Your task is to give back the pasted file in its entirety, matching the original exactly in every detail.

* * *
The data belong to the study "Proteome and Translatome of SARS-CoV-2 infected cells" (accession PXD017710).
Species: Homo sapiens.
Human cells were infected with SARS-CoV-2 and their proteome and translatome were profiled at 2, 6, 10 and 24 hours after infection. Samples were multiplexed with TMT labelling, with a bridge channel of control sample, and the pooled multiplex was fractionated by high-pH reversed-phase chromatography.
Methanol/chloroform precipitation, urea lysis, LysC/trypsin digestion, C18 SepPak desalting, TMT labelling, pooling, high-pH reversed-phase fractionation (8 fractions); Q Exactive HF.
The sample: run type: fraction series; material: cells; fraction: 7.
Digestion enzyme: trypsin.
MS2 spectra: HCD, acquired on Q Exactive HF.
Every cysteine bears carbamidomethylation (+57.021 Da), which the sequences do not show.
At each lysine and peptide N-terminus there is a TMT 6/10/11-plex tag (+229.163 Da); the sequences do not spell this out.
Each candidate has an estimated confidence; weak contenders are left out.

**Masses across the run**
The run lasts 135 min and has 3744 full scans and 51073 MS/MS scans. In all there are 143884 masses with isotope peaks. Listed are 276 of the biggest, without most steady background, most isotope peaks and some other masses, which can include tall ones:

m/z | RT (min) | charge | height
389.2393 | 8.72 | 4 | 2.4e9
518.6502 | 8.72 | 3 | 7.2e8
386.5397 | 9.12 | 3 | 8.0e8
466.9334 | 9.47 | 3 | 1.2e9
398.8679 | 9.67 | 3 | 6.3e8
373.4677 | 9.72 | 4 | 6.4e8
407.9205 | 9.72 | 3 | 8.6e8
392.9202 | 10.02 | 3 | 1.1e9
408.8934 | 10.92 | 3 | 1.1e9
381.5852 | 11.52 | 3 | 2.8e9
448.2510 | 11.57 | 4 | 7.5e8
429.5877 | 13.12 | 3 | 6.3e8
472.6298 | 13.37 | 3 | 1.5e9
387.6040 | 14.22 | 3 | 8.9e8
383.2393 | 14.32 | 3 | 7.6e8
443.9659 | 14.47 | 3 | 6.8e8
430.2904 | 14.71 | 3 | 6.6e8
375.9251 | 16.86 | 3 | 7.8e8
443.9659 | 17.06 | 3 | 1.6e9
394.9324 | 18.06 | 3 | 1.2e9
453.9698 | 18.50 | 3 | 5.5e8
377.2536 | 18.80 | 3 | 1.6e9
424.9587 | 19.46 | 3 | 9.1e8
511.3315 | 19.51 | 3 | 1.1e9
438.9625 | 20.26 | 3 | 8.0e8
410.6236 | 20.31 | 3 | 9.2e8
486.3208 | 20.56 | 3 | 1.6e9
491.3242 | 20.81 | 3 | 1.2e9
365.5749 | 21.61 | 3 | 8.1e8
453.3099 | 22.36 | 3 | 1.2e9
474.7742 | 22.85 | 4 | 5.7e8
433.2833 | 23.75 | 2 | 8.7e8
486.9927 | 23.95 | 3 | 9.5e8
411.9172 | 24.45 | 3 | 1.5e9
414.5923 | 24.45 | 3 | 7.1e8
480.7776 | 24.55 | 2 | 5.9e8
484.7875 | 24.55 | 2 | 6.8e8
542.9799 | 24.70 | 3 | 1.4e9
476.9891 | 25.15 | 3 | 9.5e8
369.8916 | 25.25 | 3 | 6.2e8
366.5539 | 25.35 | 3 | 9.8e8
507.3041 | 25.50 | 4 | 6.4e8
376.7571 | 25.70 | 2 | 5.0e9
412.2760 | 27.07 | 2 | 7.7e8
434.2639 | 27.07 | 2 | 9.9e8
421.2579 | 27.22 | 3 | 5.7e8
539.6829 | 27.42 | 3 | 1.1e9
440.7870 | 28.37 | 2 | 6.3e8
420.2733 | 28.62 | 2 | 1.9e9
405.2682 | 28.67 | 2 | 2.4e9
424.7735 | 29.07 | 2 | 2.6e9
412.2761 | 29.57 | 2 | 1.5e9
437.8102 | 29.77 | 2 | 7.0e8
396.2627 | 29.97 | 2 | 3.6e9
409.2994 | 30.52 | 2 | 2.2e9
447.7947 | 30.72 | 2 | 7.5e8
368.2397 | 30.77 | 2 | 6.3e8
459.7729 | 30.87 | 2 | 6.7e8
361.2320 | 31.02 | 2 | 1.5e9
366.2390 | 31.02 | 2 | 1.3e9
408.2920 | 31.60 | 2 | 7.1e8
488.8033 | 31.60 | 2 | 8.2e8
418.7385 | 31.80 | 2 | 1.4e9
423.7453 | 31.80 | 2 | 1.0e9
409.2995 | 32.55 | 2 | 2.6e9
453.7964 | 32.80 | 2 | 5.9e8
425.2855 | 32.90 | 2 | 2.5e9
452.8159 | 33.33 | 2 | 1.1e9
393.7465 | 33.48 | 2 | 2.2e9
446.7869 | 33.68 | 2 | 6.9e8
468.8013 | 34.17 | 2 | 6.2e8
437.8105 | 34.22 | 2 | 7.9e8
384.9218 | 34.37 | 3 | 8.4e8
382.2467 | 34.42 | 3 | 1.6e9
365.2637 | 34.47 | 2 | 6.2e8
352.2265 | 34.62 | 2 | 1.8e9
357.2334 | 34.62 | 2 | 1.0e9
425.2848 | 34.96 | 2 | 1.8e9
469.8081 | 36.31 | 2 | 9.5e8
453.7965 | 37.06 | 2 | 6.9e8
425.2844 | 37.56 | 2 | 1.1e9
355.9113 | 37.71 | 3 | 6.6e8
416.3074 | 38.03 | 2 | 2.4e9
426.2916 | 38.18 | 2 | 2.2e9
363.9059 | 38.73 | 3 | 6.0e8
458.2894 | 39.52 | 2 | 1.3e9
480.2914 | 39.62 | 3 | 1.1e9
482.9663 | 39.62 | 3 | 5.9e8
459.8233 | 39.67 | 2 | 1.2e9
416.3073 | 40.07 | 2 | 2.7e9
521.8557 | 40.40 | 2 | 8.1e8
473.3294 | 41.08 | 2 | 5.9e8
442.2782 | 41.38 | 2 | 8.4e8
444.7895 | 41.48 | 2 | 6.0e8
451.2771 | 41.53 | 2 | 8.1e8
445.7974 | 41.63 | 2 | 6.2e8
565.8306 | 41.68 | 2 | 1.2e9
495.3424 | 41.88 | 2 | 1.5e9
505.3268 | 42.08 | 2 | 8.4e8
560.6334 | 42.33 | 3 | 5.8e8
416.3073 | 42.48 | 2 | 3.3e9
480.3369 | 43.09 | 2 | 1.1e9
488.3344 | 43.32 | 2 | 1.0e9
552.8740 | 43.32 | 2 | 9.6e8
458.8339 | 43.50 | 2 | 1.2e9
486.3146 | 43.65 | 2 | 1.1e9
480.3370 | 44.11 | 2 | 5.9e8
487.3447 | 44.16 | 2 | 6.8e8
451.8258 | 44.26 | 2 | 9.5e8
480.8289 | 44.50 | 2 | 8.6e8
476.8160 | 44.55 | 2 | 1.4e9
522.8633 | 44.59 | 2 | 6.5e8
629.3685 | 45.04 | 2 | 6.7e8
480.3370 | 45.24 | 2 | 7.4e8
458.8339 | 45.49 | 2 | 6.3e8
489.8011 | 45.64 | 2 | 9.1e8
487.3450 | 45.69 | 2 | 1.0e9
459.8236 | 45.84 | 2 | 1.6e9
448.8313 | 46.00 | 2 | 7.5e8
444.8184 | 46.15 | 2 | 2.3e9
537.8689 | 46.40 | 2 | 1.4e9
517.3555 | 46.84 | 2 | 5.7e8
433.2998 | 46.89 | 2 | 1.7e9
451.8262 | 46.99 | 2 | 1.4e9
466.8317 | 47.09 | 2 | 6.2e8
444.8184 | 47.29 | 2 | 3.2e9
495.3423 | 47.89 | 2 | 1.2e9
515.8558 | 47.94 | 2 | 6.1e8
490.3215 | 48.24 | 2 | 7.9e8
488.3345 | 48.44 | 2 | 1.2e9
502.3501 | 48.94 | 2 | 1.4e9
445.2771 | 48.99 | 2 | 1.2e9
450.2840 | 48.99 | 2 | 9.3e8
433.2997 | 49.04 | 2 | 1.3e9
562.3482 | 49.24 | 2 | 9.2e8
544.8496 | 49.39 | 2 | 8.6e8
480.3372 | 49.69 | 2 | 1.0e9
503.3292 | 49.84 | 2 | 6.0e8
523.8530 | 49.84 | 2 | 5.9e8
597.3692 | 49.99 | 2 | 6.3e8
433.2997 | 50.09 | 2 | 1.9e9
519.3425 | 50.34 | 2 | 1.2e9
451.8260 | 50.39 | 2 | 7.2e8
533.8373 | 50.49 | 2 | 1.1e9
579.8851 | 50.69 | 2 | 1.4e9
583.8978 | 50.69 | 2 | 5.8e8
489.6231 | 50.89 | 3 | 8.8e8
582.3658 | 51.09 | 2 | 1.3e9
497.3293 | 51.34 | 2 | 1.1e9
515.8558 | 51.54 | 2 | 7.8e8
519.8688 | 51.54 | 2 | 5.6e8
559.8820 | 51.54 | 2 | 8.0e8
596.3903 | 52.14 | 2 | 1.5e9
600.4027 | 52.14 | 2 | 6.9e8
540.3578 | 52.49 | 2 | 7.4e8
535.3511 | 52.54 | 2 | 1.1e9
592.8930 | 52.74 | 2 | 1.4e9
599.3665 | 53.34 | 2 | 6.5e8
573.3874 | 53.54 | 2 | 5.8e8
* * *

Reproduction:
The data belong to the study "Proteome and Translatome of SARS-CoV-2 infected cells" (accession PXD017710).
Species: Homo sapiens.
Human cells were infected with SARS-CoV-2 and their proteome and translatome were profiled at 2, 6, 10 and 24 hours after infection. Samples were multiplexed with TMT labelling, with a bridge channel of control sample, and the pooled multiplex was fractionated by high-pH reversed-phase chromatography.
Methanol/chloroform precipitation, urea lysis, LysC/trypsin digestion, C18 SepPak desalting, TMT labelling, pooling, high-pH reversed-phase fractionation (8 fractions); Q Exactive HF.
The sample: run type: fraction series; material: cells; fraction: 7.
Digestion enzyme: trypsin.
MS2 spectra: HCD, acquired on Q Exactive HF.
Every cysteine bears carbamidomethylation (+57.021 Da), which the sequences do not show.
At each lysine and peptide N-terminus there is a TMT 6/10/11-plex tag (+229.163 Da); the sequences do not spell this out.
Each candidate has an estimated confidence; weak contenders are left out.

**Masses across the run**
The run lasts 135 min and has 3744 full scans and 51073 MS/MS scans. In all there are 143884 masses with isotope peaks. Listed are 276 of the biggest, without most steady background, most isotope peaks and some other masses, which can include tall ones:

m/z | RT (min) | charge | height
389.2393 | 8.72 | 4 | 2.4e9
518.6502 | 8.72 | 3 | 7.2e8
386.5397 | 9.12 | 3 | 8.0e8
466.9334 | 9.47 | 3 | 1.2e9
398.8679 | 9.67 | 3 | 6.3e8
373.4677 | 9.72 | 4 | 6.4e8
407.9205 | 9.72 | 3 | 8.6e8
392.9202 | 10.02 | 3 | 1.1e9
408.8934 | 10.92 | 3 | 1.1e9
381.5852 | 11.52 | 3 | 2.8e9
448.2510 | 11.57 | 4 | 7.5e8
429.5877 | 13.12 | 3 | 6.3e8
472.6298 | 13.37 | 3 | 1.5e9
387.6040 | 14.22 | 3 | 8.9e8
383.2393 | 14.32 | 3 | 7.6e8
443.9659 | 14.47 | 3 | 6.8e8
430.2904 | 14.71 | 3 | 6.6e8
375.9251 | 16.86 | 3 | 7.8e8
443.9659 | 17.06 | 3 | 1.6e9
394.9324 | 18.06 | 3 | 1.2e9
453.9698 | 18.50 | 3 | 5.5e8
377.2536 | 18.80 | 3 | 1.6e9
424.9587 | 19.46 | 3 | 9.1e8
511.3315 | 19.51 | 3 | 1.1e9
438.9625 | 20.26 | 3 | 8.0e8
410.6236 | 20.31 | 3 | 9.2e8
486.3208 | 20.56 | 3 | 1.6e9
491.3242 | 20.81 | 3 | 1.2e9
365.5749 | 21.61 | 3 | 8.1e8
453.3099 | 22.36 | 3 | 1.2e9
474.7742 | 22.85 | 4 | 5.7e8
433.2833 | 23.75 | 2 | 8.7e8
486.9927 | 23.95 | 3 | 9.5e8
411.9172 | 24.45 | 3 | 1.5e9
414.5923 | 24.45 | 3 | 7.1e8
480.7776 | 24.55 | 2 | 5.9e8
484.7875 | 24.55 | 2 | 6.8e8
542.9799 | 24.70 | 3 | 1.4e9
476.9891 | 25.15 | 3 | 9.5e8
369.8916 | 25.25 | 3 | 6.2e8
366.5539 | 25.35 | 3 | 9.8e8
507.3041 | 25.50 | 4 | 6.4e8
376.7571 | 25.70 | 2 | 5.0e9
412.2760 | 27.07 | 2 | 7.7e8
434.2639 | 27.07 | 2 | 9.9e8
421.2579 | 27.22 | 3 | 5.7e8
539.6829 | 27.42 | 3 | 1.1e9
440.7870 | 28.37 | 2 | 6.3e8
420.2733 | 28.62 | 2 | 1.9e9
405.2682 | 28.67 | 2 | 2.4e9
424.7735 | 29.07 | 2 | 2.6e9
412.2761 | 29.57 | 2 | 1.5e9
437.8102 | 29.77 | 2 | 7.0e8
396.2627 | 29.97 | 2 | 3.6e9
409.2994 | 30.52 | 2 | 2.2e9
447.7947 | 30.72 | 2 | 7.5e8
368.2397 | 30.77 | 2 | 6.3e8
459.7729 | 30.87 | 2 | 6.7e8
361.2320 | 31.02 | 2 | 1.5e9
366.2390 | 31.02 | 2 | 1.3e9
408.2920 | 31.60 | 2 | 7.1e8
488.8033 | 31.60 | 2 | 8.2e8
418.7385 | 31.80 | 2 | 1.4e9
423.7453 | 31.80 | 2 | 1.0e9
409.2995 | 32.55 | 2 | 2.6e9
453.7964 | 32.80 | 2 | 5.9e8
425.2855 | 32.90 | 2 | 2.5e9
452.8159 | 33.33 | 2 | 1.1e9
393.7465 | 33.48 | 2 | 2.2e9
446.7869 | 33.68 | 2 | 6.9e8
468.8013 | 34.17 | 2 | 6.2e8
437.8105 | 34.22 | 2 | 7.9e8
384.9218 | 34.37 | 3 | 8.4e8
382.2467 | 34.42 | 3 | 1.6e9
365.2637 | 34.47 | 2 | 6.2e8
352.2265 | 34.62 | 2 | 1.8e9
357.2334 | 34.62 | 2 | 1.0e9
425.2848 | 34.96 | 2 | 1.8e9
469.8081 | 36.31 | 2 | 9.5e8
453.7965 | 37.06 | 2 | 6.9e8
425.2844 | 37.56 | 2 | 1.1e9
355.9113 | 37.71 | 3 | 6.6e8
416.3074 | 38.03 | 2 | 2.4e9
426.2916 | 38.18 | 2 | 2.2e9
363.9059 | 38.73 | 3 | 6.0e8
458.2894 | 39.52 | 2 | 1.3e9
480.2914 | 39.62 | 3 | 1.1e9
482.9663 | 39.62 | 3 | 5.9e8
459.8233 | 39.67 | 2 | 1.2e9
416.3073 | 40.07 | 2 | 2.7e9
521.8557 | 40.40 | 2 | 8.1e8
473.3294 | 41.08 | 2 | 5.9e8
442.2782 | 41.38 | 2 | 8.4e8
444.7895 | 41.48 | 2 | 6.0e8
451.2771 | 41.53 | 2 | 8.1e8
445.7974 | 41.63 | 2 | 6.2e8
565.8306 | 41.68 | 2 | 1.2e9
495.3424 | 41.88 | 2 | 1.5e9
505.3268 | 42.08 | 2 | 8.4e8
560.6334 | 42.33 | 3 | 5.8e8
416.3073 | 42.48 | 2 | 3.3e9
480.3369 | 43.09 | 2 | 1.1e9
488.3344 | 43.32 | 2 | 1.0e9
552.8740 | 43.32 | 2 | 9.6e8
458.8339 | 43.50 | 2 | 1.2e9
486.3146 | 43.65 | 2 | 1.1e9
480.3370 | 44.11 | 2 | 5.9e8
487.3447 | 44.16 | 2 | 6.8e8
451.8258 | 44.26 | 2 | 9.5e8
480.8289 | 44.50 | 2 | 8.6e8
476.8160 | 44.55 | 2 | 1.4e9
522.8633 | 44.59 | 2 | 6.5e8
629.3685 | 45.04 | 2 | 6.7e8
480.3370 | 45.24 | 2 | 7.4e8
458.8339 | 45.49 | 2 | 6.3e8
489.8011 | 45.64 | 2 | 9.1e8
487.3450 | 45.69 | 2 | 1.0e9
459.8236 | 45.84 | 2 | 1.6e9
448.8313 | 46.00 | 2 | 7.5e8
444.8184 | 46.15 | 2 | 2.3e9
537.8689 | 46.40 | 2 | 1.4e9
517.3555 | 46.84 | 2 | 5.7e8
433.2998 | 46.89 | 2 | 1.7e9
451.8262 | 46.99 | 2 | 1.4e9
466.8317 | 47.09 | 2 | 6.2e8
444.8184 | 47.29 | 2 | 3.2e9
495.3423 | 47.89 | 2 | 1.2e9
515.8558 | 47.94 | 2 | 6.1e8
490.3215 | 48.24 | 2 | 7.9e8
488.3345 | 48.44 | 2 | 1.2e9
502.3501 | 48.94 | 2 | 1.4e9
445.2771 | 48.99 | 2 | 1.2e9
450.2840 | 48.99 | 2 | 9.3e8
433.2997 | 49.04 | 2 | 1.3e9
562.3482 | 49.24 | 2 | 9.2e8
544.8496 | 49.39 | 2 | 8.6e8
480.3372 | 49.69 | 2 | 1.0e9
503.3292 | 49.84 | 2 | 6.0e8
523.8530 | 49.84 | 2 | 5.9e8
597.3692 | 49.99 | 2 | 6.3e8
433.2997 | 50.09 | 2 | 1.9e9
519.3425 | 50.34 | 2 | 1.2e9
451.8260 | 50.39 | 2 | 7.2e8
533.8373 | 50.49 | 2 | 1.1e9
579.8851 | 50.69 | 2 | 1.4e9
583.8978 | 50.69 | 2 | 5.8e8
489.6231 | 50.89 | 3 | 8.8e8
582.3658 | 51.09 | 2 | 1.3e9
497.3293 | 51.34 | 2 | 1.1e9
515.8558 | 51.54 | 2 | 7.8e8
519.8688 | 51.54 | 2 | 5.6e8
559.8820 | 51.54 | 2 | 8.0e8
596.3903 | 52.14 | 2 | 1.5e9
600.4027 | 52.14 | 2 | 6.9e8
540.3578 | 52.49 | 2 | 7.4e8
535.3511 | 52.54 | 2 | 1.1e9
592.8930 | 52.74 | 2 | 1.4e9
599.3665 | 53.34 | 2 | 6.5e8
573.3874 | 53.54 | 2 | 5.8e8